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Discussion Starter · #1 ·
Basically two pieces of wood, can't get any easier than that. Most of the dimensions online are too narrow, usually 10-12" wide so I thought I could just make it wider and adjust as necessary. Didn't work or maybe I got the wrong kind of wood.

I've done a lot of projects with plain old plywood but wanted this chair to have nicer finish as it is a gift. I spent $50 on a 4x8 sheet of birch 3/4" thick because it said it could be used outside with proper finishing which I took to be polyurethane sealer.

I measured the seat of the Adirondack chair I made a few weeks ago and decided I needed 20" wide seat that goes down to 16" wide when cut to fit inside the back piece.

Cut it out, sanded the edges, put it together and while it was a bit too "high" for me, it will be fine for the recipient except that it broke when I sat on it. I did not flop, I sat down and poof, there it went.
I am 5'4", 145 lb. The recipient is prob. 6'3" and 270 pounds. Thankfully I did not paint the design on it, seal it and give it away for it to break when they sat in it.

So, I need help. Did making the seat wider go against some law of gravity or something so it wasn't as sturdy as if it was narrower? Was the birch just not strong enough? I had not yet cut the edges into angles either for the ends that sit on the ground but I doubt that had much to do with the breaking of the chair.

Please assist if you can. The gift is already 2 weeks past birthday but I just found out they really want one of these chairs and its a quick project except for painting the design which will take me a week to do.

Thanks,
kjh9835
 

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based on the photo

The taller piece, the back is only as strong as the 2 narrow outboard supports....not good in plywood! The chair is designed to be made from planks as you stated, not plywood. Sorry. The thicker the planks 1 1/2" the better. You could double the plywood or use hardwood. I would not attempt to repair a broken joint, just start over. Sorry.
You can use construction grade 2 x 8's and glue them together for a wider chair. It won't be a perfectly smooth as plywood, but much stronger. The issue with that design as I see it is making the cuts at the correct angles. Very difficult to do in that thickness without sharp tools on those angles. What are your shop's capabilities?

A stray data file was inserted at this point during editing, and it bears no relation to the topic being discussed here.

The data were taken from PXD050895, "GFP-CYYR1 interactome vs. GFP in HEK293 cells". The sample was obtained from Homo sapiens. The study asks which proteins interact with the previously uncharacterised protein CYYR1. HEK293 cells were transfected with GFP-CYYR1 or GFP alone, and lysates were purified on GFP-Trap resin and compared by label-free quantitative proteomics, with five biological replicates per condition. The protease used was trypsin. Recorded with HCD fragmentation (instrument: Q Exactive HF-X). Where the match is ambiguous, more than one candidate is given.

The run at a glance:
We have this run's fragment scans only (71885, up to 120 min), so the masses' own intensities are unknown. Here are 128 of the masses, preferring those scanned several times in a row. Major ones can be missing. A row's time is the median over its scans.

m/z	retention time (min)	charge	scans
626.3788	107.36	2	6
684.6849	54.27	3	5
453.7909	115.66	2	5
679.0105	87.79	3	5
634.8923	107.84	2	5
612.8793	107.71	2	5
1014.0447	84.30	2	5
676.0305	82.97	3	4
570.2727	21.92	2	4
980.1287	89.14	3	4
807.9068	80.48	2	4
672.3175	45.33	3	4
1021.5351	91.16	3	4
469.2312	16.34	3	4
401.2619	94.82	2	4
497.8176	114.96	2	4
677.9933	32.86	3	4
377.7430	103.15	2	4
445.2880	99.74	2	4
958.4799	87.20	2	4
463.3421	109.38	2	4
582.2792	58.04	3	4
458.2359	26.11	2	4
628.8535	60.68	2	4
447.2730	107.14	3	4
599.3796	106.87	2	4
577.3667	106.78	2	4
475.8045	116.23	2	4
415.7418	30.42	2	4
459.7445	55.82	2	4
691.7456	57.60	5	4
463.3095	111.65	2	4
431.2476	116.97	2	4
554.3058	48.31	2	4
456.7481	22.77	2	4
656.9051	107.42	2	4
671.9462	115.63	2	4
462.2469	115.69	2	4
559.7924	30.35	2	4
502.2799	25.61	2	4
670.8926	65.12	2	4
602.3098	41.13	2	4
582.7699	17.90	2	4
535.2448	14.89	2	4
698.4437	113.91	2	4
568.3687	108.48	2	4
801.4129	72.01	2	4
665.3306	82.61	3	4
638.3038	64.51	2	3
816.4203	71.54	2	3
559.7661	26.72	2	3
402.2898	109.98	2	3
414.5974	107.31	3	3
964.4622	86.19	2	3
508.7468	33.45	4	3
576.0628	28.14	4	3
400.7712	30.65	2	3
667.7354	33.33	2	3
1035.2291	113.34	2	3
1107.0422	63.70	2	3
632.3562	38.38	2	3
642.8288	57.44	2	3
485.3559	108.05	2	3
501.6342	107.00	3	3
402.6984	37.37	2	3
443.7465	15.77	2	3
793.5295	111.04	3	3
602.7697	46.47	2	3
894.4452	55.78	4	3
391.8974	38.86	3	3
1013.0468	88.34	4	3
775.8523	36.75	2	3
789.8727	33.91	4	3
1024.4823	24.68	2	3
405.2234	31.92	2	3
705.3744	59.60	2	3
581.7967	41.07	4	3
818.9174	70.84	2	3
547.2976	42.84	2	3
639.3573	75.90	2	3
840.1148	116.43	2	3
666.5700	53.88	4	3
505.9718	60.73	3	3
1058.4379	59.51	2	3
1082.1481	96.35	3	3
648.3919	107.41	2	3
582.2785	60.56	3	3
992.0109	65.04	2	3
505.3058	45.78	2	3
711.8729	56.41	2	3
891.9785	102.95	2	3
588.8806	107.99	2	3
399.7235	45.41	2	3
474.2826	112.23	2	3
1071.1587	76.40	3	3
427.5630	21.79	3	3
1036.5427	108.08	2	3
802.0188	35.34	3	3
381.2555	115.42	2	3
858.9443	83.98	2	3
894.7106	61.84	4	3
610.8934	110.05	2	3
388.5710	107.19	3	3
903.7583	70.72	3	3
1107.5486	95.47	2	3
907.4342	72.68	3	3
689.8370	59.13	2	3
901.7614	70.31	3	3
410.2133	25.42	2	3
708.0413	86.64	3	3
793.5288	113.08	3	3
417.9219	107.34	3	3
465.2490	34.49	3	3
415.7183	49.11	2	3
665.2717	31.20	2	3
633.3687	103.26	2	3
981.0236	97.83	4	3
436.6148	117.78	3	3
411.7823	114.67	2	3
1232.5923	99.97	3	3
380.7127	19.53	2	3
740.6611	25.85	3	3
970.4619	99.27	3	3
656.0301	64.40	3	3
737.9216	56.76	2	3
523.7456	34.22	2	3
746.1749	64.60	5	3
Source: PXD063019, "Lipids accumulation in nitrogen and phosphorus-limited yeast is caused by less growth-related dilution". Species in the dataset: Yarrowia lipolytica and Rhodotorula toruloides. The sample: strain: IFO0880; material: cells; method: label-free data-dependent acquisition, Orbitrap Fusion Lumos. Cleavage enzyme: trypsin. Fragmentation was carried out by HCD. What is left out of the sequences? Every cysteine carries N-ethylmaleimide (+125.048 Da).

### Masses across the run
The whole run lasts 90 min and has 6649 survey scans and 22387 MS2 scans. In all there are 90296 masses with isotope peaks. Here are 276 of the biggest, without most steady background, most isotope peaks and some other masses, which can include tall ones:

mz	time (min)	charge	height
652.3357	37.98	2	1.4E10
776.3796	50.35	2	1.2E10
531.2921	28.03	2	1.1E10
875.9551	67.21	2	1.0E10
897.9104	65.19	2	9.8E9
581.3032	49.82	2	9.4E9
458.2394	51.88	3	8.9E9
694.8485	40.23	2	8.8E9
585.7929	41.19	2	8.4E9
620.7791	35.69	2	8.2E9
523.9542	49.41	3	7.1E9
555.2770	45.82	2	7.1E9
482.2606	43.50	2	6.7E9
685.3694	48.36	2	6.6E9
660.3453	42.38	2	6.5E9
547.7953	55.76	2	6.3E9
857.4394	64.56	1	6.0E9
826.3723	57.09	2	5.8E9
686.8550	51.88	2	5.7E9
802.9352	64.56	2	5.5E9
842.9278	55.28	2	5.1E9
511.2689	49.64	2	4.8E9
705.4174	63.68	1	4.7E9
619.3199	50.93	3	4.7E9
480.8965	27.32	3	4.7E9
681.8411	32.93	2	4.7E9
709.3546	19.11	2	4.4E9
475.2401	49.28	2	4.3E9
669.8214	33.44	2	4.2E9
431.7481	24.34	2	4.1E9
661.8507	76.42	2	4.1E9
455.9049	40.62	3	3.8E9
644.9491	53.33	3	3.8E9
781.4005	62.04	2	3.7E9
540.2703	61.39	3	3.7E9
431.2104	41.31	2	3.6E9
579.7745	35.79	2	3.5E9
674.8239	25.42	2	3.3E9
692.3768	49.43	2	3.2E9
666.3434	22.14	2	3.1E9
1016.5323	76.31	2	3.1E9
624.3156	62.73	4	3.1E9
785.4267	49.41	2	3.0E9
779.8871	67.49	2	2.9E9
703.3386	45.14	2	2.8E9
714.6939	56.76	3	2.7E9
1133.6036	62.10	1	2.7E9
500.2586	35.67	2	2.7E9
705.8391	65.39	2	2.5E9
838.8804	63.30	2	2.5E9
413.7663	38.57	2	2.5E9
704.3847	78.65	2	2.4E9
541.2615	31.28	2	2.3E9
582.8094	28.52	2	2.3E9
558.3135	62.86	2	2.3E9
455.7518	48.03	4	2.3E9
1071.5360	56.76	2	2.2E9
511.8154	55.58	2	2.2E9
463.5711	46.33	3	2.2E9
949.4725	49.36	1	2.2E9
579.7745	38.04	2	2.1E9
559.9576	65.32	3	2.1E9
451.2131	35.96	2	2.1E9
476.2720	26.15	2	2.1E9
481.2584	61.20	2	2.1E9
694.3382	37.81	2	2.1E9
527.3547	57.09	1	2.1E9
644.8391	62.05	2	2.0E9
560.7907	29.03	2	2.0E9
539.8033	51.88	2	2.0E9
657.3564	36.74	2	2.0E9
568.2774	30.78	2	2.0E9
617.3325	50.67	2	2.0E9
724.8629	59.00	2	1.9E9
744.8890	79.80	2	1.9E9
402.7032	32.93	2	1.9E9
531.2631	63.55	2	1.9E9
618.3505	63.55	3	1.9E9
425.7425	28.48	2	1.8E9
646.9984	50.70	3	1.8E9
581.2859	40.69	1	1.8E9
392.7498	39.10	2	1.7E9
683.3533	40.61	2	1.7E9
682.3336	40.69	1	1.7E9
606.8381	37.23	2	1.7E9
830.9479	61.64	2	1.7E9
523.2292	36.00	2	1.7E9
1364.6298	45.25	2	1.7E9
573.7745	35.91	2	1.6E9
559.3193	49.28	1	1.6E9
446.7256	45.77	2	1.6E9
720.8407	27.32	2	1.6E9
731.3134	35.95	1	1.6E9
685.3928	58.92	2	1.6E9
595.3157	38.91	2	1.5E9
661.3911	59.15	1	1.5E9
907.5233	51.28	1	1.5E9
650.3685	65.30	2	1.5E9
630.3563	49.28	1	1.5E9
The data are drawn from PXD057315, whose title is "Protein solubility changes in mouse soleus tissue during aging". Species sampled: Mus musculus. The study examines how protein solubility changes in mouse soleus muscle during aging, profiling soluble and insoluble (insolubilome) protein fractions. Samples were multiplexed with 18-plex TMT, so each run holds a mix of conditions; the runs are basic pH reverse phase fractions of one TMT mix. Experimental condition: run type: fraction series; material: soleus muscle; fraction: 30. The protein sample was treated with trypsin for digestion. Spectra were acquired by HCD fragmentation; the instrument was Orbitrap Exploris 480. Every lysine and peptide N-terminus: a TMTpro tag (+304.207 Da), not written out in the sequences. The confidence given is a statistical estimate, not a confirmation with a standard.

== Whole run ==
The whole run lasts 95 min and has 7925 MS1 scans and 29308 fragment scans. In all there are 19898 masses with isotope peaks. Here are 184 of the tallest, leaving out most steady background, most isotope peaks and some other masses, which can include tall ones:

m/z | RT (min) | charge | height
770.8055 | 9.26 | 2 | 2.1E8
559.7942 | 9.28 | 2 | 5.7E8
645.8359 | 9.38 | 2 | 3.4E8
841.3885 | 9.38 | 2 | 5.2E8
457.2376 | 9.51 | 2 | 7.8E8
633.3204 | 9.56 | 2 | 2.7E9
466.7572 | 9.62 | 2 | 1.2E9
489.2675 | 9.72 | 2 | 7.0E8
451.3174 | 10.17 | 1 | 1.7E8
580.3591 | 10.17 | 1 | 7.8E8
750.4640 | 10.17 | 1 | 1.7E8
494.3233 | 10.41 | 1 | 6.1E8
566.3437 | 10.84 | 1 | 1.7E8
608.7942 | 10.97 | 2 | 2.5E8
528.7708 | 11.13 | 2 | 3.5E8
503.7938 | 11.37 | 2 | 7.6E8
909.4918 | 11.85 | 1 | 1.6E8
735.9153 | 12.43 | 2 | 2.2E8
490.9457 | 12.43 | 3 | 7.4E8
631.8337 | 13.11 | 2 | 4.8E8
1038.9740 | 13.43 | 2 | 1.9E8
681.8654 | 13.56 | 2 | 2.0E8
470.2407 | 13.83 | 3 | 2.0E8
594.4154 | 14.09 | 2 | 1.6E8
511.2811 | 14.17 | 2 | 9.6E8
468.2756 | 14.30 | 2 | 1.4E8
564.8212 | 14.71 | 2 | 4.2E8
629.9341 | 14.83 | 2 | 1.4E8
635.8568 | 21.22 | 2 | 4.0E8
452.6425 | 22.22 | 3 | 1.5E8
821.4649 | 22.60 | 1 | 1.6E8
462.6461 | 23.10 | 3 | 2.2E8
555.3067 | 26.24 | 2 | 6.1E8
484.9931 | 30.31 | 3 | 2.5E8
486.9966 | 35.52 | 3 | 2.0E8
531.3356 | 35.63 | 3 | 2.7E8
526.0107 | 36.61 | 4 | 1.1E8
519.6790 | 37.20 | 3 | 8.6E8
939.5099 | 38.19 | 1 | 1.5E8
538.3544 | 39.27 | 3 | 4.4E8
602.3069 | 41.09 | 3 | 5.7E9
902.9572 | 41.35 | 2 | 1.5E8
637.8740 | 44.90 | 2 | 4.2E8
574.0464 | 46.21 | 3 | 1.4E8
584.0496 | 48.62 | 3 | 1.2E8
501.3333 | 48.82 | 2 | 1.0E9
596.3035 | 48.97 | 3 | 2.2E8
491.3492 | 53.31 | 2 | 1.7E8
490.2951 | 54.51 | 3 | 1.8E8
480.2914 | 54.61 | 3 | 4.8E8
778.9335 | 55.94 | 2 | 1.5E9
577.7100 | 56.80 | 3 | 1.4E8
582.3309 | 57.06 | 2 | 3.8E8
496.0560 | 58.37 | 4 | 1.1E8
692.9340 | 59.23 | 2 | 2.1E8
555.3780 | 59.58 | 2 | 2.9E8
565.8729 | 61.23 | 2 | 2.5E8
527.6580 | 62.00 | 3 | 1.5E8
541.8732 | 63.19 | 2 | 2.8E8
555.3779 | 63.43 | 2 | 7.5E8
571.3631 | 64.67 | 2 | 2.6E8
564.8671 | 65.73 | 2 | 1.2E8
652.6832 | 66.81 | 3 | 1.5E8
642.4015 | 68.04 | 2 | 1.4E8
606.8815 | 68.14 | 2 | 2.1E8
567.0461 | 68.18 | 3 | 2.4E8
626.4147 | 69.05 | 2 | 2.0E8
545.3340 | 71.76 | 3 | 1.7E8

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When I belonged to the SCA, we made them from 2X10's or 2X12's. They are not intended to be particularly comfortable but yet more so than you would think. The idea is to be able to carry 2 flat boards. I made mine from cypress because it is fairly lightweight. I never bothered with angles because they were meant to used on dirt or grass. Vikings didnt have paved surfaces. I also used it upside down from the above photo with the narrower side on your back and the wider piece on the floor.
Another variation was to make it as in the sketch. This obviously is not drawn to scale.
 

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Discussion Starter · #6 ·
The bottom broke where the "slot" is for inserting the back. It is 2" from the edges and both sides broke. I just skimmed over the posts as I overslept and will be gone til this afternoon. I will check back later today, read them all and give more info.

I do appreciate everyone's help. I figured it was the material (plywood) but I wanted the super smooth surface. I am not even sure what supplies I can get at Lowes/Home Depot/Menards. Lowes will cut it down to fit my car, I don't know about the other two stores.

kjh9835
 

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Discussion Starter · #10 ·
Ok, done with todays stuff, back to chair tomorrow. Yes that is a picture of what I am trying to do but will be painting a face on it when I get one made that is sturdy enough to hold without breaking.

The intended recipient was here today so I showed him the chair, explained why I made it larger and he said the 12" width is plenty as it's not meant to be sat in like a lawn chair but you actually straddle it and lean back.

He has some wood planks I could recycle but they are pressure treated and I read somewhere that you should not use pressure treated lumber. Why is that esp since it will be outdoors? He actually wanted four of them so I figured I'd give him one and he could get the supplies for the other 3 and help pick out the tiki faces for me to paint on the others.

I have other sheets of plywood/pieces from other projects so I'm going to put two of them together for thickness with the smoother birch on top and make the slot narrower instead of 2" from each side. I can also reinforce the back as mentioned.

If that doesn't work, I'll start over with new supplies.
Thanks for the advice, will post pictures when done.

kjh9835
 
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